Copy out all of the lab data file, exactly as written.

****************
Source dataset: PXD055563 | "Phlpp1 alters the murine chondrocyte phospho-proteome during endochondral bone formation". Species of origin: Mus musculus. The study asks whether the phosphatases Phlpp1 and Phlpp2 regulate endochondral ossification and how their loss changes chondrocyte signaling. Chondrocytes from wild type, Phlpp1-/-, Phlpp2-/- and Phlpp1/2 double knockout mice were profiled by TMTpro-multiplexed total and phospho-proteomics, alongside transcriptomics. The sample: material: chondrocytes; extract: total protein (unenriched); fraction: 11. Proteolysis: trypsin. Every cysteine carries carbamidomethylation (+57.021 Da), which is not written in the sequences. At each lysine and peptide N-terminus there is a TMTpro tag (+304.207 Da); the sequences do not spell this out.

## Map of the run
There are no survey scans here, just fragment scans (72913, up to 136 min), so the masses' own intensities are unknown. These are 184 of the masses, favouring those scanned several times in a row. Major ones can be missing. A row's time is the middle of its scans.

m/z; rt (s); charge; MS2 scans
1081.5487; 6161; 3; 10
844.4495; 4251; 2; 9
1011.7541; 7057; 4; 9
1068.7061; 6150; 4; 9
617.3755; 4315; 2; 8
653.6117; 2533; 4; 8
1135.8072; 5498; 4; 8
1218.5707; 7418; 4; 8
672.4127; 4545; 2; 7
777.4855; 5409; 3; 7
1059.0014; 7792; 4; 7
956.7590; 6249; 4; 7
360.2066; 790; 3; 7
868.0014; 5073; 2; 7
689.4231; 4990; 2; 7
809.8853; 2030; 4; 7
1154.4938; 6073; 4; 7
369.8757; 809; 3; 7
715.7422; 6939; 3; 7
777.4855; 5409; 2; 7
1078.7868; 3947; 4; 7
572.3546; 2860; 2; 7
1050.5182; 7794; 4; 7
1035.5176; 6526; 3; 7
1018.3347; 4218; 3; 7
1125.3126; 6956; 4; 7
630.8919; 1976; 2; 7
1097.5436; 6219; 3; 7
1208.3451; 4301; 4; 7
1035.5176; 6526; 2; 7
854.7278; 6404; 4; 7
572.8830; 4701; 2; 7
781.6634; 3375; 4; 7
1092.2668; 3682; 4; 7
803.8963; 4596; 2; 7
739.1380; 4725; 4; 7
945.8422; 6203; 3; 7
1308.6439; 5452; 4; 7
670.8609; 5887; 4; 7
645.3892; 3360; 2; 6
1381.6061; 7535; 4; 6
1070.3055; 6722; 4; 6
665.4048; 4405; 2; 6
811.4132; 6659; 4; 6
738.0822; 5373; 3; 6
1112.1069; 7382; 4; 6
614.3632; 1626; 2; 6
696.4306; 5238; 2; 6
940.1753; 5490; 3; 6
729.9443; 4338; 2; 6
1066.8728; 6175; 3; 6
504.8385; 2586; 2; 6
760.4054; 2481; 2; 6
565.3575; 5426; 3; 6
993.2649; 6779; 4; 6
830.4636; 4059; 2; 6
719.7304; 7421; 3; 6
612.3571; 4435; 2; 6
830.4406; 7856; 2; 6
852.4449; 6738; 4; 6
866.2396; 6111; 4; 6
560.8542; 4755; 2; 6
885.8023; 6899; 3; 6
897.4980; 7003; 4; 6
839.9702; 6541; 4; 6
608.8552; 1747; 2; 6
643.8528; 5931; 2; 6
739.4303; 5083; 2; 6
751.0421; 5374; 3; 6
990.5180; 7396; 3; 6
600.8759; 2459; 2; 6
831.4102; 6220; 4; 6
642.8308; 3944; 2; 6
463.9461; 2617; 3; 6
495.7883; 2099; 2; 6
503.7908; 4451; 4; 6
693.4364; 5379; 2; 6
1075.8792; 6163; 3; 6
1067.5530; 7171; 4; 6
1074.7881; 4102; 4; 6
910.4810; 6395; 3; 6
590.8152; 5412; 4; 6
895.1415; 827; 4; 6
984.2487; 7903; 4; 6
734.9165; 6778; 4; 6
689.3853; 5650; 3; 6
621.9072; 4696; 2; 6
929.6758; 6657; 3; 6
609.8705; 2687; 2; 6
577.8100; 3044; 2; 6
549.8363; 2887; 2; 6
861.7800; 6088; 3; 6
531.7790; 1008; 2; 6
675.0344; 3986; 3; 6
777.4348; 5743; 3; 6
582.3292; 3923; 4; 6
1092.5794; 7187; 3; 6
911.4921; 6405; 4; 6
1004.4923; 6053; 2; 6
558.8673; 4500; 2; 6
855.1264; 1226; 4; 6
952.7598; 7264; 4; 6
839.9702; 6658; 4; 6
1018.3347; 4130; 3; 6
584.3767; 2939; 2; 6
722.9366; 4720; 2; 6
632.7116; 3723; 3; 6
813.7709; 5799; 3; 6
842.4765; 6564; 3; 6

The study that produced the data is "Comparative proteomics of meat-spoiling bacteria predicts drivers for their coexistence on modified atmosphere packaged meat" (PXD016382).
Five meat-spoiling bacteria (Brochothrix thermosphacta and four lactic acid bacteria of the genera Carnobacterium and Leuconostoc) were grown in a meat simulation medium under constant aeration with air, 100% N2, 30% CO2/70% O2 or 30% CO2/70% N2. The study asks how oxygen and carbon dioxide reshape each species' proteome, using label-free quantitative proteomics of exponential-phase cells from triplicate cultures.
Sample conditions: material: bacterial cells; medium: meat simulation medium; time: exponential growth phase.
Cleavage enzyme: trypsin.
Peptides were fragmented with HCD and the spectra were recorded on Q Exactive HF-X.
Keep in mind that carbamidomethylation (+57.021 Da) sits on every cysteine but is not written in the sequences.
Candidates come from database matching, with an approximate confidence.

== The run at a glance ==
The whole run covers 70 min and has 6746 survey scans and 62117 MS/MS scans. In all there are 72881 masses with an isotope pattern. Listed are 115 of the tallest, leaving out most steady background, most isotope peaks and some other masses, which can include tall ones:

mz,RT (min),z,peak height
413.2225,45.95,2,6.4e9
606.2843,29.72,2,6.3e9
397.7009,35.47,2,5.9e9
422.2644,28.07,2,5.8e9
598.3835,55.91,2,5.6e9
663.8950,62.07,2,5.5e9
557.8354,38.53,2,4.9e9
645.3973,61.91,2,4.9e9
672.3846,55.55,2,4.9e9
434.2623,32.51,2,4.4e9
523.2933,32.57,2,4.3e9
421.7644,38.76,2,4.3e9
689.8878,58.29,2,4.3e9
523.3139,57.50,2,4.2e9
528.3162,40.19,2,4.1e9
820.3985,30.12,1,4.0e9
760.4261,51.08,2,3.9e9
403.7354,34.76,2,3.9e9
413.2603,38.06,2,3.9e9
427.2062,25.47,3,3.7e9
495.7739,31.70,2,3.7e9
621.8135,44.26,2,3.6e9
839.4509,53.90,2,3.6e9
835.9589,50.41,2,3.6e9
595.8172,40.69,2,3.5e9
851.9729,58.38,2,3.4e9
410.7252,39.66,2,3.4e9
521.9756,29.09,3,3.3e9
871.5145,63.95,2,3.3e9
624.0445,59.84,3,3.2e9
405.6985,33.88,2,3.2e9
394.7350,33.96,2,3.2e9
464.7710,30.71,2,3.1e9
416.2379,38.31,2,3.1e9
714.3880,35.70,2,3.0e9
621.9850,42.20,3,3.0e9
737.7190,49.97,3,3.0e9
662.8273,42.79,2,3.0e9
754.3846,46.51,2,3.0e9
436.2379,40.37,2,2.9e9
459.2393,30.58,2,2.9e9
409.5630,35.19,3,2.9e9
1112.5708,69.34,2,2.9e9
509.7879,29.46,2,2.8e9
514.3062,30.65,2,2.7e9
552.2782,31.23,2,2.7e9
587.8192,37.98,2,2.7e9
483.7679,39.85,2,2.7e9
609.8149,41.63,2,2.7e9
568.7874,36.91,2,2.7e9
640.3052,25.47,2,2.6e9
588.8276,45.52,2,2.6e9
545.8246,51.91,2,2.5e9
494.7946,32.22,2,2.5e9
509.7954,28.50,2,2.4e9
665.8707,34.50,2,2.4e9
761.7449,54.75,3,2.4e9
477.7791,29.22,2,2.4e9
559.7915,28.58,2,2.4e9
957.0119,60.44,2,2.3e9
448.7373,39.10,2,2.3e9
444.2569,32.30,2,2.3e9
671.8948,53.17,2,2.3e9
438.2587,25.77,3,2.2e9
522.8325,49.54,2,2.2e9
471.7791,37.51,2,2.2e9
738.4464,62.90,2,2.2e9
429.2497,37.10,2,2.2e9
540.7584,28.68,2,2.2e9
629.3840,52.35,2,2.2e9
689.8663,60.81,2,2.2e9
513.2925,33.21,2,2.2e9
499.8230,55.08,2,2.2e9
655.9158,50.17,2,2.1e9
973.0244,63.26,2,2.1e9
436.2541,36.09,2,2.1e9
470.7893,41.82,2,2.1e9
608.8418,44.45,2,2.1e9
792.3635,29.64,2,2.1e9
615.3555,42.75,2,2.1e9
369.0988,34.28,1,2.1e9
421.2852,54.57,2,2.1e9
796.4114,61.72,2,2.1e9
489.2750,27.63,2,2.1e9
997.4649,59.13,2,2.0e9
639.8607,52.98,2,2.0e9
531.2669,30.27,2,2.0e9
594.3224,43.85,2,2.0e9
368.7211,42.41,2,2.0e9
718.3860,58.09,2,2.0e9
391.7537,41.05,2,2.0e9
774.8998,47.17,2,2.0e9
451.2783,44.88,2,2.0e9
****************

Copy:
Source dataset: PXD055563 | "Phlpp1 alters the murine chondrocyte phospho-proteome during endochondral bone formation". Species of origin: Mus musculus. The study asks whether the phosphatases Phlpp1 and Phlpp2 regulate endochondral ossification and how their loss changes chondrocyte signaling. Chondrocytes from wild type, Phlpp1-/-, Phlpp2-/- and Phlpp1/2 double knockout mice were profiled by TMTpro-multiplexed total and phospho-proteomics, alongside transcriptomics. The sample: material: chondrocytes; extract: total protein (unenriched); fraction: 11. Proteolysis: trypsin. Every cysteine carries carbamidomethylation (+57.021 Da), which is not written in the sequences. At each lysine and peptide N-terminus there is a TMTpro tag (+304.207 Da); the sequences do not spell this out.

## Map of the run
There are no survey scans here, just fragment scans (72913, up to 136 min), so the masses' own intensities are unknown. These are 184 of the masses, favouring those scanned several times in a row. Major ones can be missing. A row's time is the middle of its scans.

m/z; rt (s); charge; MS2 scans
1081.5487; 6161; 3; 10
844.4495; 4251; 2; 9
1011.7541; 7057; 4; 9
1068.7061; 6150; 4; 9
617.3755; 4315; 2; 8
653.6117; 2533; 4; 8
1135.8072; 5498; 4; 8
1218.5707; 7418; 4; 8
672.4127; 4545; 2; 7
777.4855; 5409; 3; 7
1059.0014; 7792; 4; 7
956.7590; 6249; 4; 7
360.2066; 790; 3; 7
868.0014; 5073; 2; 7
689.4231; 4990; 2; 7
809.8853; 2030; 4; 7
1154.4938; 6073; 4; 7
369.8757; 809; 3; 7
715.7422; 6939; 3; 7
777.4855; 5409; 2; 7
1078.7868; 3947; 4; 7
572.3546; 2860; 2; 7
1050.5182; 7794; 4; 7
1035.5176; 6526; 3; 7
1018.3347; 4218; 3; 7
1125.3126; 6956; 4; 7
630.8919; 1976; 2; 7
1097.5436; 6219; 3; 7
1208.3451; 4301; 4; 7
1035.5176; 6526; 2; 7
854.7278; 6404; 4; 7
572.8830; 4701; 2; 7
781.6634; 3375; 4; 7
1092.2668; 3682; 4; 7
803.8963; 4596; 2; 7
739.1380; 4725; 4; 7
945.8422; 6203; 3; 7
1308.6439; 5452; 4; 7
670.8609; 5887; 4; 7
645.3892; 3360; 2; 6
1381.6061; 7535; 4; 6
1070.3055; 6722; 4; 6
665.4048; 4405; 2; 6
811.4132; 6659; 4; 6
738.0822; 5373; 3; 6
1112.1069; 7382; 4; 6
614.3632; 1626; 2; 6
696.4306; 5238; 2; 6
940.1753; 5490; 3; 6
729.9443; 4338; 2; 6
1066.8728; 6175; 3; 6
504.8385; 2586; 2; 6
760.4054; 2481; 2; 6
565.3575; 5426; 3; 6
993.2649; 6779; 4; 6
830.4636; 4059; 2; 6
719.7304; 7421; 3; 6
612.3571; 4435; 2; 6
830.4406; 7856; 2; 6
852.4449; 6738; 4; 6
866.2396; 6111; 4; 6
560.8542; 4755; 2; 6
885.8023; 6899; 3; 6
897.4980; 7003; 4; 6
839.9702; 6541; 4; 6
608.8552; 1747; 2; 6
643.8528; 5931; 2; 6
739.4303; 5083; 2; 6
751.0421; 5374; 3; 6
990.5180; 7396; 3; 6
600.8759; 2459; 2; 6
831.4102; 6220; 4; 6
642.8308; 3944; 2; 6
463.9461; 2617; 3; 6
495.7883; 2099; 2; 6
503.7908; 4451; 4; 6
693.4364; 5379; 2; 6
1075.8792; 6163; 3; 6
1067.5530; 7171; 4; 6
1074.7881; 4102; 4; 6
910.4810; 6395; 3; 6
590.8152; 5412; 4; 6
895.1415; 827; 4; 6
984.2487; 7903; 4; 6
734.9165; 6778; 4; 6
689.3853; 5650; 3; 6
621.9072; 4696; 2; 6
929.6758; 6657; 3; 6
609.8705; 2687; 2; 6
577.8100; 3044; 2; 6
549.8363; 2887; 2; 6
861.7800; 6088; 3; 6
531.7790; 1008; 2; 6
675.0344; 3986; 3; 6
777.4348; 5743; 3; 6
582.3292; 3923; 4; 6
1092.5794; 7187; 3; 6
911.4921; 6405; 4; 6
1004.4923; 6053; 2; 6
558.8673; 4500; 2; 6
855.1264; 1226; 4; 6
952.7598; 7264; 4; 6
839.9702; 6658; 4; 6
1018.3347; 4130; 3; 6
584.3767; 2939; 2; 6
722.9366; 4720; 2; 6
632.7116; 3723; 3; 6
813.7709; 5799; 3; 6
842.4765; 6564; 3; 6

The study that produced the data is "Comparative proteomics of meat-spoiling bacteria predicts drivers for their coexistence on modified atmosphere packaged meat" (PXD016382).
Five meat-spoiling bacteria (Brochothrix thermosphacta and four lactic acid bacteria of the genera Carnobacterium and Leuconostoc) were grown in a meat simulation medium under constant aeration with air, 100% N2, 30% CO2/70% O2 or 30% CO2/70% N2. The study asks how oxygen and carbon dioxide reshape each species' proteome, using label-free quantitative proteomics of exponential-phase cells from triplicate cultures.
Sample conditions: material: bacterial cells; medium: meat simulation medium; time: exponential growth phase.
Cleavage enzyme: trypsin.
Peptides were fragmented with HCD and the spectra were recorded on Q Exactive HF-X.
Keep in mind that carbamidomethylation (+57.021 Da) sits on every cysteine but is not written in the sequences.
Candidates come from database matching, with an approximate confidence.

== The run at a glance ==
The whole run covers 70 min and has 6746 survey scans and 62117 MS/MS scans. In all there are 72881 masses with an isotope pattern. Listed are 115 of the tallest, leaving out most steady background, most isotope peaks and some other masses, which can include tall ones:

mz,RT (min),z,peak height
413.2225,45.95,2,6.4e9
606.2843,29.72,2,6.3e9
397.7009,35.47,2,5.9e9
422.2644,28.07,2,5.8e9
598.3835,55.91,2,5.6e9
663.8950,62.07,2,5.5e9
557.8354,38.53,2,4.9e9
645.3973,61.91,2,4.9e9
672.3846,55.55,2,4.9e9
434.2623,32.51,2,4.4e9
523.2933,32.57,2,4.3e9
421.7644,38.76,2,4.3e9
689.8878,58.29,2,4.3e9
523.3139,57.50,2,4.2e9
528.3162,40.19,2,4.1e9
820.3985,30.12,1,4.0e9
760.4261,51.08,2,3.9e9
403.7354,34.76,2,3.9e9
413.2603,38.06,2,3.9e9
427.2062,25.47,3,3.7e9
495.7739,31.70,2,3.7e9
621.8135,44.26,2,3.6e9
839.4509,53.90,2,3.6e9
835.9589,50.41,2,3.6e9
595.8172,40.69,2,3.5e9
851.9729,58.38,2,3.4e9
410.7252,39.66,2,3.4e9
521.9756,29.09,3,3.3e9
871.5145,63.95,2,3.3e9
624.0445,59.84,3,3.2e9
405.6985,33.88,2,3.2e9
394.7350,33.96,2,3.2e9
464.7710,30.71,2,3.1e9
416.2379,38.31,2,3.1e9
714.3880,35.70,2,3.0e9
621.9850,42.20,3,3.0e9
737.7190,49.97,3,3.0e9
662.8273,42.79,2,3.0e9
754.3846,46.51,2,3.0e9
436.2379,40.37,2,2.9e9
459.2393,30.58,2,2.9e9
409.5630,35.19,3,2.9e9
1112.5708,69.34,2,2.9e9
509.7879,29.46,2,2.8e9
514.3062,30.65,2,2.7e9
552.2782,31.23,2,2.7e9
587.8192,37.98,2,2.7e9
483.7679,39.85,2,2.7e9
609.8149,41.63,2,2.7e9
568.7874,36.91,2,2.7e9
640.3052,25.47,2,2.6e9
588.8276,45.52,2,2.6e9
545.8246,51.91,2,2.5e9
494.7946,32.22,2,2.5e9
509.7954,28.50,2,2.4e9
665.8707,34.50,2,2.4e9
761.7449,54.75,3,2.4e9
477.7791,29.22,2,2.4e9
559.7915,28.58,2,2.4e9
957.0119,60.44,2,2.3e9
448.7373,39.10,2,2.3e9
444.2569,32.30,2,2.3e9
671.8948,53.17,2,2.3e9
438.2587,25.77,3,2.2e9
522.8325,49.54,2,2.2e9
471.7791,37.51,2,2.2e9
738.4464,62.90,2,2.2e9
429.2497,37.10,2,2.2e9
540.7584,28.68,2,2.2e9
629.3840,52.35,2,2.2e9
689.8663,60.81,2,2.2e9
513.2925,33.21,2,2.2e9
499.8230,55.08,2,2.2e9
655.9158,50.17,2,2.1e9
973.0244,63.26,2,2.1e9
436.2541,36.09,2,2.1e9
470.7893,41.82,2,2.1e9
608.8418,44.45,2,2.1e9
792.3635,29.64,2,2.1e9
615.3555,42.75,2,2.1e9
369.0988,34.28,1,2.1e9
421.2852,54.57,2,2.1e9
796.4114,61.72,2,2.1e9
489.2750,27.63,2,2.1e9
997.4649,59.13,2,2.0e9
639.8607,52.98,2,2.0e9
531.2669,30.27,2,2.0e9
594.3224,43.85,2,2.0e9
368.7211,42.41,2,2.0e9
718.3860,58.09,2,2.0e9
391.7537,41.05,2,2.0e9
774.8998,47.17,2,2.0e9
451.2783,44.88,2,2.0e9